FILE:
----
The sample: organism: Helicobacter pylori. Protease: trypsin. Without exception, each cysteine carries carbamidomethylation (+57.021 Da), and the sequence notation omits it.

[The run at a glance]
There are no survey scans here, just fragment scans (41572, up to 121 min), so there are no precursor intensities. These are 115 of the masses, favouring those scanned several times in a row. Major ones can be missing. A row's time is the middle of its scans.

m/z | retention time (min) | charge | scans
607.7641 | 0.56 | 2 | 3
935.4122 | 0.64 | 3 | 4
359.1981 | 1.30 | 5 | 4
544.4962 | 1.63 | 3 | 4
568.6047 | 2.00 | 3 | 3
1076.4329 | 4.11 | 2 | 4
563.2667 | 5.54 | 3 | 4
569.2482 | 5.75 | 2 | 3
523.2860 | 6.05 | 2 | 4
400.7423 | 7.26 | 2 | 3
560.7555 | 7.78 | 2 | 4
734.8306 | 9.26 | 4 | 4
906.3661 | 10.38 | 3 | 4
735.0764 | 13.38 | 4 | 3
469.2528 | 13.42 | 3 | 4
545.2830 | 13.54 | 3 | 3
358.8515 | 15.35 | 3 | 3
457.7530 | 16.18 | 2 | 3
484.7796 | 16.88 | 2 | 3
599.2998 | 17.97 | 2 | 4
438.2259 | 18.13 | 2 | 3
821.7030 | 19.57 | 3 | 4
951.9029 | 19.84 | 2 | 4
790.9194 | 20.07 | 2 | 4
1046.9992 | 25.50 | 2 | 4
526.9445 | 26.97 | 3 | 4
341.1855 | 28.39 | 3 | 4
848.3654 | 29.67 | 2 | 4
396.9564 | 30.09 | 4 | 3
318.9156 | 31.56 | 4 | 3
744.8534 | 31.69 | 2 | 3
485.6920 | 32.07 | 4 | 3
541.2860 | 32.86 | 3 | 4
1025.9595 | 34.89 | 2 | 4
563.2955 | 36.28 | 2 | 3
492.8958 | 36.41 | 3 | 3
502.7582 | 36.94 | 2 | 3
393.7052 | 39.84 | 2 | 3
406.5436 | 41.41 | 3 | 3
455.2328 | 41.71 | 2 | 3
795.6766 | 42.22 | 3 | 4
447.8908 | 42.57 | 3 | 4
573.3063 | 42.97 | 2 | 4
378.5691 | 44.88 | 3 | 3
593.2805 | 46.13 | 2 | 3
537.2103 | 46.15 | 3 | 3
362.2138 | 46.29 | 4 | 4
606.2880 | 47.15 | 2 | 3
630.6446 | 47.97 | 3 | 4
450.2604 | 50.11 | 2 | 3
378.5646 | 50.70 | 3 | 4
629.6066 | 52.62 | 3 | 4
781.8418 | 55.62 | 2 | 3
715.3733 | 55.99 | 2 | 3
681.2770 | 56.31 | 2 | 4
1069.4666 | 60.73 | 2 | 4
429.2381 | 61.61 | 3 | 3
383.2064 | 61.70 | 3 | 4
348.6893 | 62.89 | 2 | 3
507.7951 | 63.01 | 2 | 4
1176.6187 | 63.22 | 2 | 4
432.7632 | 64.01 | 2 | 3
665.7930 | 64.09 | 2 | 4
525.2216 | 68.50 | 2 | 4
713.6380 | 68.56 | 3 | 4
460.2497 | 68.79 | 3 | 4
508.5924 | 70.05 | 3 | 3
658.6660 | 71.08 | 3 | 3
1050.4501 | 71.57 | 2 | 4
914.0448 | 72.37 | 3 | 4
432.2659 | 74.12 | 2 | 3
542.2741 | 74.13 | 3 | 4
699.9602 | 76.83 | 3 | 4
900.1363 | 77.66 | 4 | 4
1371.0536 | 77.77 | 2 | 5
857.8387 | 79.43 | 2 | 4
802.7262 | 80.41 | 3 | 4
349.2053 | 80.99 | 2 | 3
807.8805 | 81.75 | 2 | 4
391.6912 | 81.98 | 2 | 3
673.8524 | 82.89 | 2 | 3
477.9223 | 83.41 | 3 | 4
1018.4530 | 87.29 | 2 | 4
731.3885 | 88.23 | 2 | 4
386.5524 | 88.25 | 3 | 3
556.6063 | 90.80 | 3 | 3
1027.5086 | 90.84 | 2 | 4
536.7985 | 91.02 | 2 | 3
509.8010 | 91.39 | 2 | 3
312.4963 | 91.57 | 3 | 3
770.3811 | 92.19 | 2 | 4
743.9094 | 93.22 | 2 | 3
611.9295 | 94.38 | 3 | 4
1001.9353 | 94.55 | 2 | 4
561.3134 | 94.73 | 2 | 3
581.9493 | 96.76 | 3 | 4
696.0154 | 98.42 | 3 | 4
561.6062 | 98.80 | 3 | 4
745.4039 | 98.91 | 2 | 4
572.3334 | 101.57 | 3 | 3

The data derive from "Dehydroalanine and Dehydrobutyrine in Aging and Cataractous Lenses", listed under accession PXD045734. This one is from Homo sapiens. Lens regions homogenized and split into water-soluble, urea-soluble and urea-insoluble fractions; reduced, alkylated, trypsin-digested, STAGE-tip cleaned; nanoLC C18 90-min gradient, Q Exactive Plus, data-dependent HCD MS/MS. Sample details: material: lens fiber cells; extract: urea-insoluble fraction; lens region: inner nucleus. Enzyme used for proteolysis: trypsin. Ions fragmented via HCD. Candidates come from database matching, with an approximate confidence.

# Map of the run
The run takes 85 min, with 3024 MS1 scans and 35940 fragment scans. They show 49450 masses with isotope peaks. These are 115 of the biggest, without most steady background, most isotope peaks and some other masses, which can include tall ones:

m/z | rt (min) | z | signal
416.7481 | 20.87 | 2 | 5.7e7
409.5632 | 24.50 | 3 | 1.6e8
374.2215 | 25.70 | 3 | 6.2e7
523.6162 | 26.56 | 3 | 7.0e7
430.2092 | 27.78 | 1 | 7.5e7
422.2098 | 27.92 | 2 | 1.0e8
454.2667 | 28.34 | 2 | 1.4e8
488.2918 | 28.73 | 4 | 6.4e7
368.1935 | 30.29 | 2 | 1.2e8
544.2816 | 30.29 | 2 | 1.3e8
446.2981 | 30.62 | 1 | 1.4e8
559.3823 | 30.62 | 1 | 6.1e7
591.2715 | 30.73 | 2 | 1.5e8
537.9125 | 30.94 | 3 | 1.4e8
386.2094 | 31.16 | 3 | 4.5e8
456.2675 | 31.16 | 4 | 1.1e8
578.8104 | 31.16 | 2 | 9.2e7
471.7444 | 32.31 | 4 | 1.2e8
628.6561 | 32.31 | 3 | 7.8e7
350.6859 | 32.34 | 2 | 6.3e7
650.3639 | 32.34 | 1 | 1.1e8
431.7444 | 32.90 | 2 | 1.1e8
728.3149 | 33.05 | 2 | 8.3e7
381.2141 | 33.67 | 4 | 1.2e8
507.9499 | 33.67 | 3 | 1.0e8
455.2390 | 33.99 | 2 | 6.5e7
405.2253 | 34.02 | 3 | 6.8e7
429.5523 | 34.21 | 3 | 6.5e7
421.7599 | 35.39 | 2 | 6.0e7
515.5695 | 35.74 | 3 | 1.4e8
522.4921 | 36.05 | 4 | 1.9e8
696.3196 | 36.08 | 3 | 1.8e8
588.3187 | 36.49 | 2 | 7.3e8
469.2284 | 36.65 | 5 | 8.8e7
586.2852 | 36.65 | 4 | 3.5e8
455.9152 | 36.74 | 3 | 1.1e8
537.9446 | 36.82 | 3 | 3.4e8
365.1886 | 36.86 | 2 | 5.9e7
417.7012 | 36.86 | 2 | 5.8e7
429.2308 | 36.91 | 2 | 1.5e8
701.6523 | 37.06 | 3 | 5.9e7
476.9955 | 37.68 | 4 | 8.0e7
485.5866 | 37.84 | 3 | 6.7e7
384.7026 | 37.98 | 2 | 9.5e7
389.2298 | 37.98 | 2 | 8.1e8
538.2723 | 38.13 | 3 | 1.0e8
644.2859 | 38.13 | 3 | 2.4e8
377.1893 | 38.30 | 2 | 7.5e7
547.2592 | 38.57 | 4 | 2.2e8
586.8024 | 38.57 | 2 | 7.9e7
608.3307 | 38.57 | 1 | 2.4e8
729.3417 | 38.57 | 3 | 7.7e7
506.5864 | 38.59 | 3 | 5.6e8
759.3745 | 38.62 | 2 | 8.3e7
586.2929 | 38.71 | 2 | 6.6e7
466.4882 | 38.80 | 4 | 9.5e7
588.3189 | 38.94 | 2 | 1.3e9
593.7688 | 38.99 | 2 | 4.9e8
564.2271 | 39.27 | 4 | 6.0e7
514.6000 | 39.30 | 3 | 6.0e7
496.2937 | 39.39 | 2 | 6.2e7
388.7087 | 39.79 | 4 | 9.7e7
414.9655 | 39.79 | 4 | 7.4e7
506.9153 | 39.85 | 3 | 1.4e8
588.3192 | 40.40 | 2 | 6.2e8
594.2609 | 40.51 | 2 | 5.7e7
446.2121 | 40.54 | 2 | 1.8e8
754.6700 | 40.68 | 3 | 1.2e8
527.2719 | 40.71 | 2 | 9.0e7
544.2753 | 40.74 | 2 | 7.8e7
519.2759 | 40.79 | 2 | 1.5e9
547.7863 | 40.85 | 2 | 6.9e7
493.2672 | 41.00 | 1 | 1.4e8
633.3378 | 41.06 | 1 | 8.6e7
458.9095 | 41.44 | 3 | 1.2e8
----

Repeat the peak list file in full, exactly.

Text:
The sample: organism: Helicobacter pylori. Protease: trypsin. Without exception, each cysteine carries carbamidomethylation (+57.021 Da), and the sequence notation omits it.

[The run at a glance]
There are no survey scans here, just fragment scans (41572, up to 121 min), so there are no precursor intensities. These are 115 of the masses, favouring those scanned several times in a row. Major ones can be missing. A row's time is the middle of its scans.

m/z | retention time (min) | charge | scans
607.7641 | 0.56 | 2 | 3
935.4122 | 0.64 | 3 | 4
359.1981 | 1.30 | 5 | 4
544.4962 | 1.63 | 3 | 4
568.6047 | 2.00 | 3 | 3
1076.4329 | 4.11 | 2 | 4
563.2667 | 5.54 | 3 | 4
569.2482 | 5.75 | 2 | 3
523.2860 | 6.05 | 2 | 4
400.7423 | 7.26 | 2 | 3
560.7555 | 7.78 | 2 | 4
734.8306 | 9.26 | 4 | 4
906.3661 | 10.38 | 3 | 4
735.0764 | 13.38 | 4 | 3
469.2528 | 13.42 | 3 | 4
545.2830 | 13.54 | 3 | 3
358.8515 | 15.35 | 3 | 3
457.7530 | 16.18 | 2 | 3
484.7796 | 16.88 | 2 | 3
599.2998 | 17.97 | 2 | 4
438.2259 | 18.13 | 2 | 3
821.7030 | 19.57 | 3 | 4
951.9029 | 19.84 | 2 | 4
790.9194 | 20.07 | 2 | 4
1046.9992 | 25.50 | 2 | 4
526.9445 | 26.97 | 3 | 4
341.1855 | 28.39 | 3 | 4
848.3654 | 29.67 | 2 | 4
396.9564 | 30.09 | 4 | 3
318.9156 | 31.56 | 4 | 3
744.8534 | 31.69 | 2 | 3
485.6920 | 32.07 | 4 | 3
541.2860 | 32.86 | 3 | 4
1025.9595 | 34.89 | 2 | 4
563.2955 | 36.28 | 2 | 3
492.8958 | 36.41 | 3 | 3
502.7582 | 36.94 | 2 | 3
393.7052 | 39.84 | 2 | 3
406.5436 | 41.41 | 3 | 3
455.2328 | 41.71 | 2 | 3
795.6766 | 42.22 | 3 | 4
447.8908 | 42.57 | 3 | 4
573.3063 | 42.97 | 2 | 4
378.5691 | 44.88 | 3 | 3
593.2805 | 46.13 | 2 | 3
537.2103 | 46.15 | 3 | 3
362.2138 | 46.29 | 4 | 4
606.2880 | 47.15 | 2 | 3
630.6446 | 47.97 | 3 | 4
450.2604 | 50.11 | 2 | 3
378.5646 | 50.70 | 3 | 4
629.6066 | 52.62 | 3 | 4
781.8418 | 55.62 | 2 | 3
715.3733 | 55.99 | 2 | 3
681.2770 | 56.31 | 2 | 4
1069.4666 | 60.73 | 2 | 4
429.2381 | 61.61 | 3 | 3
383.2064 | 61.70 | 3 | 4
348.6893 | 62.89 | 2 | 3
507.7951 | 63.01 | 2 | 4
1176.6187 | 63.22 | 2 | 4
432.7632 | 64.01 | 2 | 3
665.7930 | 64.09 | 2 | 4
525.2216 | 68.50 | 2 | 4
713.6380 | 68.56 | 3 | 4
460.2497 | 68.79 | 3 | 4
508.5924 | 70.05 | 3 | 3
658.6660 | 71.08 | 3 | 3
1050.4501 | 71.57 | 2 | 4
914.0448 | 72.37 | 3 | 4
432.2659 | 74.12 | 2 | 3
542.2741 | 74.13 | 3 | 4
699.9602 | 76.83 | 3 | 4
900.1363 | 77.66 | 4 | 4
1371.0536 | 77.77 | 2 | 5
857.8387 | 79.43 | 2 | 4
802.7262 | 80.41 | 3 | 4
349.2053 | 80.99 | 2 | 3
807.8805 | 81.75 | 2 | 4
391.6912 | 81.98 | 2 | 3
673.8524 | 82.89 | 2 | 3
477.9223 | 83.41 | 3 | 4
1018.4530 | 87.29 | 2 | 4
731.3885 | 88.23 | 2 | 4
386.5524 | 88.25 | 3 | 3
556.6063 | 90.80 | 3 | 3
1027.5086 | 90.84 | 2 | 4
536.7985 | 91.02 | 2 | 3
509.8010 | 91.39 | 2 | 3
312.4963 | 91.57 | 3 | 3
770.3811 | 92.19 | 2 | 4
743.9094 | 93.22 | 2 | 3
611.9295 | 94.38 | 3 | 4
1001.9353 | 94.55 | 2 | 4
561.3134 | 94.73 | 2 | 3
581.9493 | 96.76 | 3 | 4
696.0154 | 98.42 | 3 | 4
561.6062 | 98.80 | 3 | 4
745.4039 | 98.91 | 2 | 4
572.3334 | 101.57 | 3 | 3

The data derive from "Dehydroalanine and Dehydrobutyrine in Aging and Cataractous Lenses", listed under accession PXD045734. This one is from Homo sapiens. Lens regions homogenized and split into water-soluble, urea-soluble and urea-insoluble fractions; reduced, alkylated, trypsin-digested, STAGE-tip cleaned; nanoLC C18 90-min gradient, Q Exactive Plus, data-dependent HCD MS/MS. Sample details: material: lens fiber cells; extract: urea-insoluble fraction; lens region: inner nucleus. Enzyme used for proteolysis: trypsin. Ions fragmented via HCD. Candidates come from database matching, with an approximate confidence.

# Map of the run
The run takes 85 min, with 3024 MS1 scans and 35940 fragment scans. They show 49450 masses with isotope peaks. These are 115 of the biggest, without most steady background, most isotope peaks and some other masses, which can include tall ones:

m/z | rt (min) | z | signal
416.7481 | 20.87 | 2 | 5.7e7
409.5632 | 24.50 | 3 | 1.6e8
374.2215 | 25.70 | 3 | 6.2e7
523.6162 | 26.56 | 3 | 7.0e7
430.2092 | 27.78 | 1 | 7.5e7
422.2098 | 27.92 | 2 | 1.0e8
454.2667 | 28.34 | 2 | 1.4e8
488.2918 | 28.73 | 4 | 6.4e7
368.1935 | 30.29 | 2 | 1.2e8
544.2816 | 30.29 | 2 | 1.3e8
446.2981 | 30.62 | 1 | 1.4e8
559.3823 | 30.62 | 1 | 6.1e7
591.2715 | 30.73 | 2 | 1.5e8
537.9125 | 30.94 | 3 | 1.4e8
386.2094 | 31.16 | 3 | 4.5e8
456.2675 | 31.16 | 4 | 1.1e8
578.8104 | 31.16 | 2 | 9.2e7
471.7444 | 32.31 | 4 | 1.2e8
628.6561 | 32.31 | 3 | 7.8e7
350.6859 | 32.34 | 2 | 6.3e7
650.3639 | 32.34 | 1 | 1.1e8
431.7444 | 32.90 | 2 | 1.1e8
728.3149 | 33.05 | 2 | 8.3e7
381.2141 | 33.67 | 4 | 1.2e8
507.9499 | 33.67 | 3 | 1.0e8
455.2390 | 33.99 | 2 | 6.5e7
405.2253 | 34.02 | 3 | 6.8e7
429.5523 | 34.21 | 3 | 6.5e7
421.7599 | 35.39 | 2 | 6.0e7
515.5695 | 35.74 | 3 | 1.4e8
522.4921 | 36.05 | 4 | 1.9e8
696.3196 | 36.08 | 3 | 1.8e8
588.3187 | 36.49 | 2 | 7.3e8
469.2284 | 36.65 | 5 | 8.8e7
586.2852 | 36.65 | 4 | 3.5e8
455.9152 | 36.74 | 3 | 1.1e8
537.9446 | 36.82 | 3 | 3.4e8
365.1886 | 36.86 | 2 | 5.9e7
417.7012 | 36.86 | 2 | 5.8e7
429.2308 | 36.91 | 2 | 1.5e8
701.6523 | 37.06 | 3 | 5.9e7
476.9955 | 37.68 | 4 | 8.0e7
485.5866 | 37.84 | 3 | 6.7e7
384.7026 | 37.98 | 2 | 9.5e7
389.2298 | 37.98 | 2 | 8.1e8
538.2723 | 38.13 | 3 | 1.0e8
644.2859 | 38.13 | 3 | 2.4e8
377.1893 | 38.30 | 2 | 7.5e7
547.2592 | 38.57 | 4 | 2.2e8
586.8024 | 38.57 | 2 | 7.9e7
608.3307 | 38.57 | 1 | 2.4e8
729.3417 | 38.57 | 3 | 7.7e7
506.5864 | 38.59 | 3 | 5.6e8
759.3745 | 38.62 | 2 | 8.3e7
586.2929 | 38.71 | 2 | 6.6e7
466.4882 | 38.80 | 4 | 9.5e7
588.3189 | 38.94 | 2 | 1.3e9
593.7688 | 38.99 | 2 | 4.9e8
564.2271 | 39.27 | 4 | 6.0e7
514.6000 | 39.30 | 3 | 6.0e7
496.2937 | 39.39 | 2 | 6.2e7
388.7087 | 39.79 | 4 | 9.7e7
414.9655 | 39.79 | 4 | 7.4e7
506.9153 | 39.85 | 3 | 1.4e8
588.3192 | 40.40 | 2 | 6.2e8
594.2609 | 40.51 | 2 | 5.7e7
446.2121 | 40.54 | 2 | 1.8e8
754.6700 | 40.68 | 3 | 1.2e8
527.2719 | 40.71 | 2 | 9.0e7
544.2753 | 40.74 | 2 | 7.8e7
519.2759 | 40.79 | 2 | 1.5e9
547.7863 | 40.85 | 2 | 6.9e7
493.2672 | 41.00 | 1 | 1.4e8
633.3378 | 41.06 | 1 | 8.6e7
458.9095 | 41.44 | 3 | 1.2e8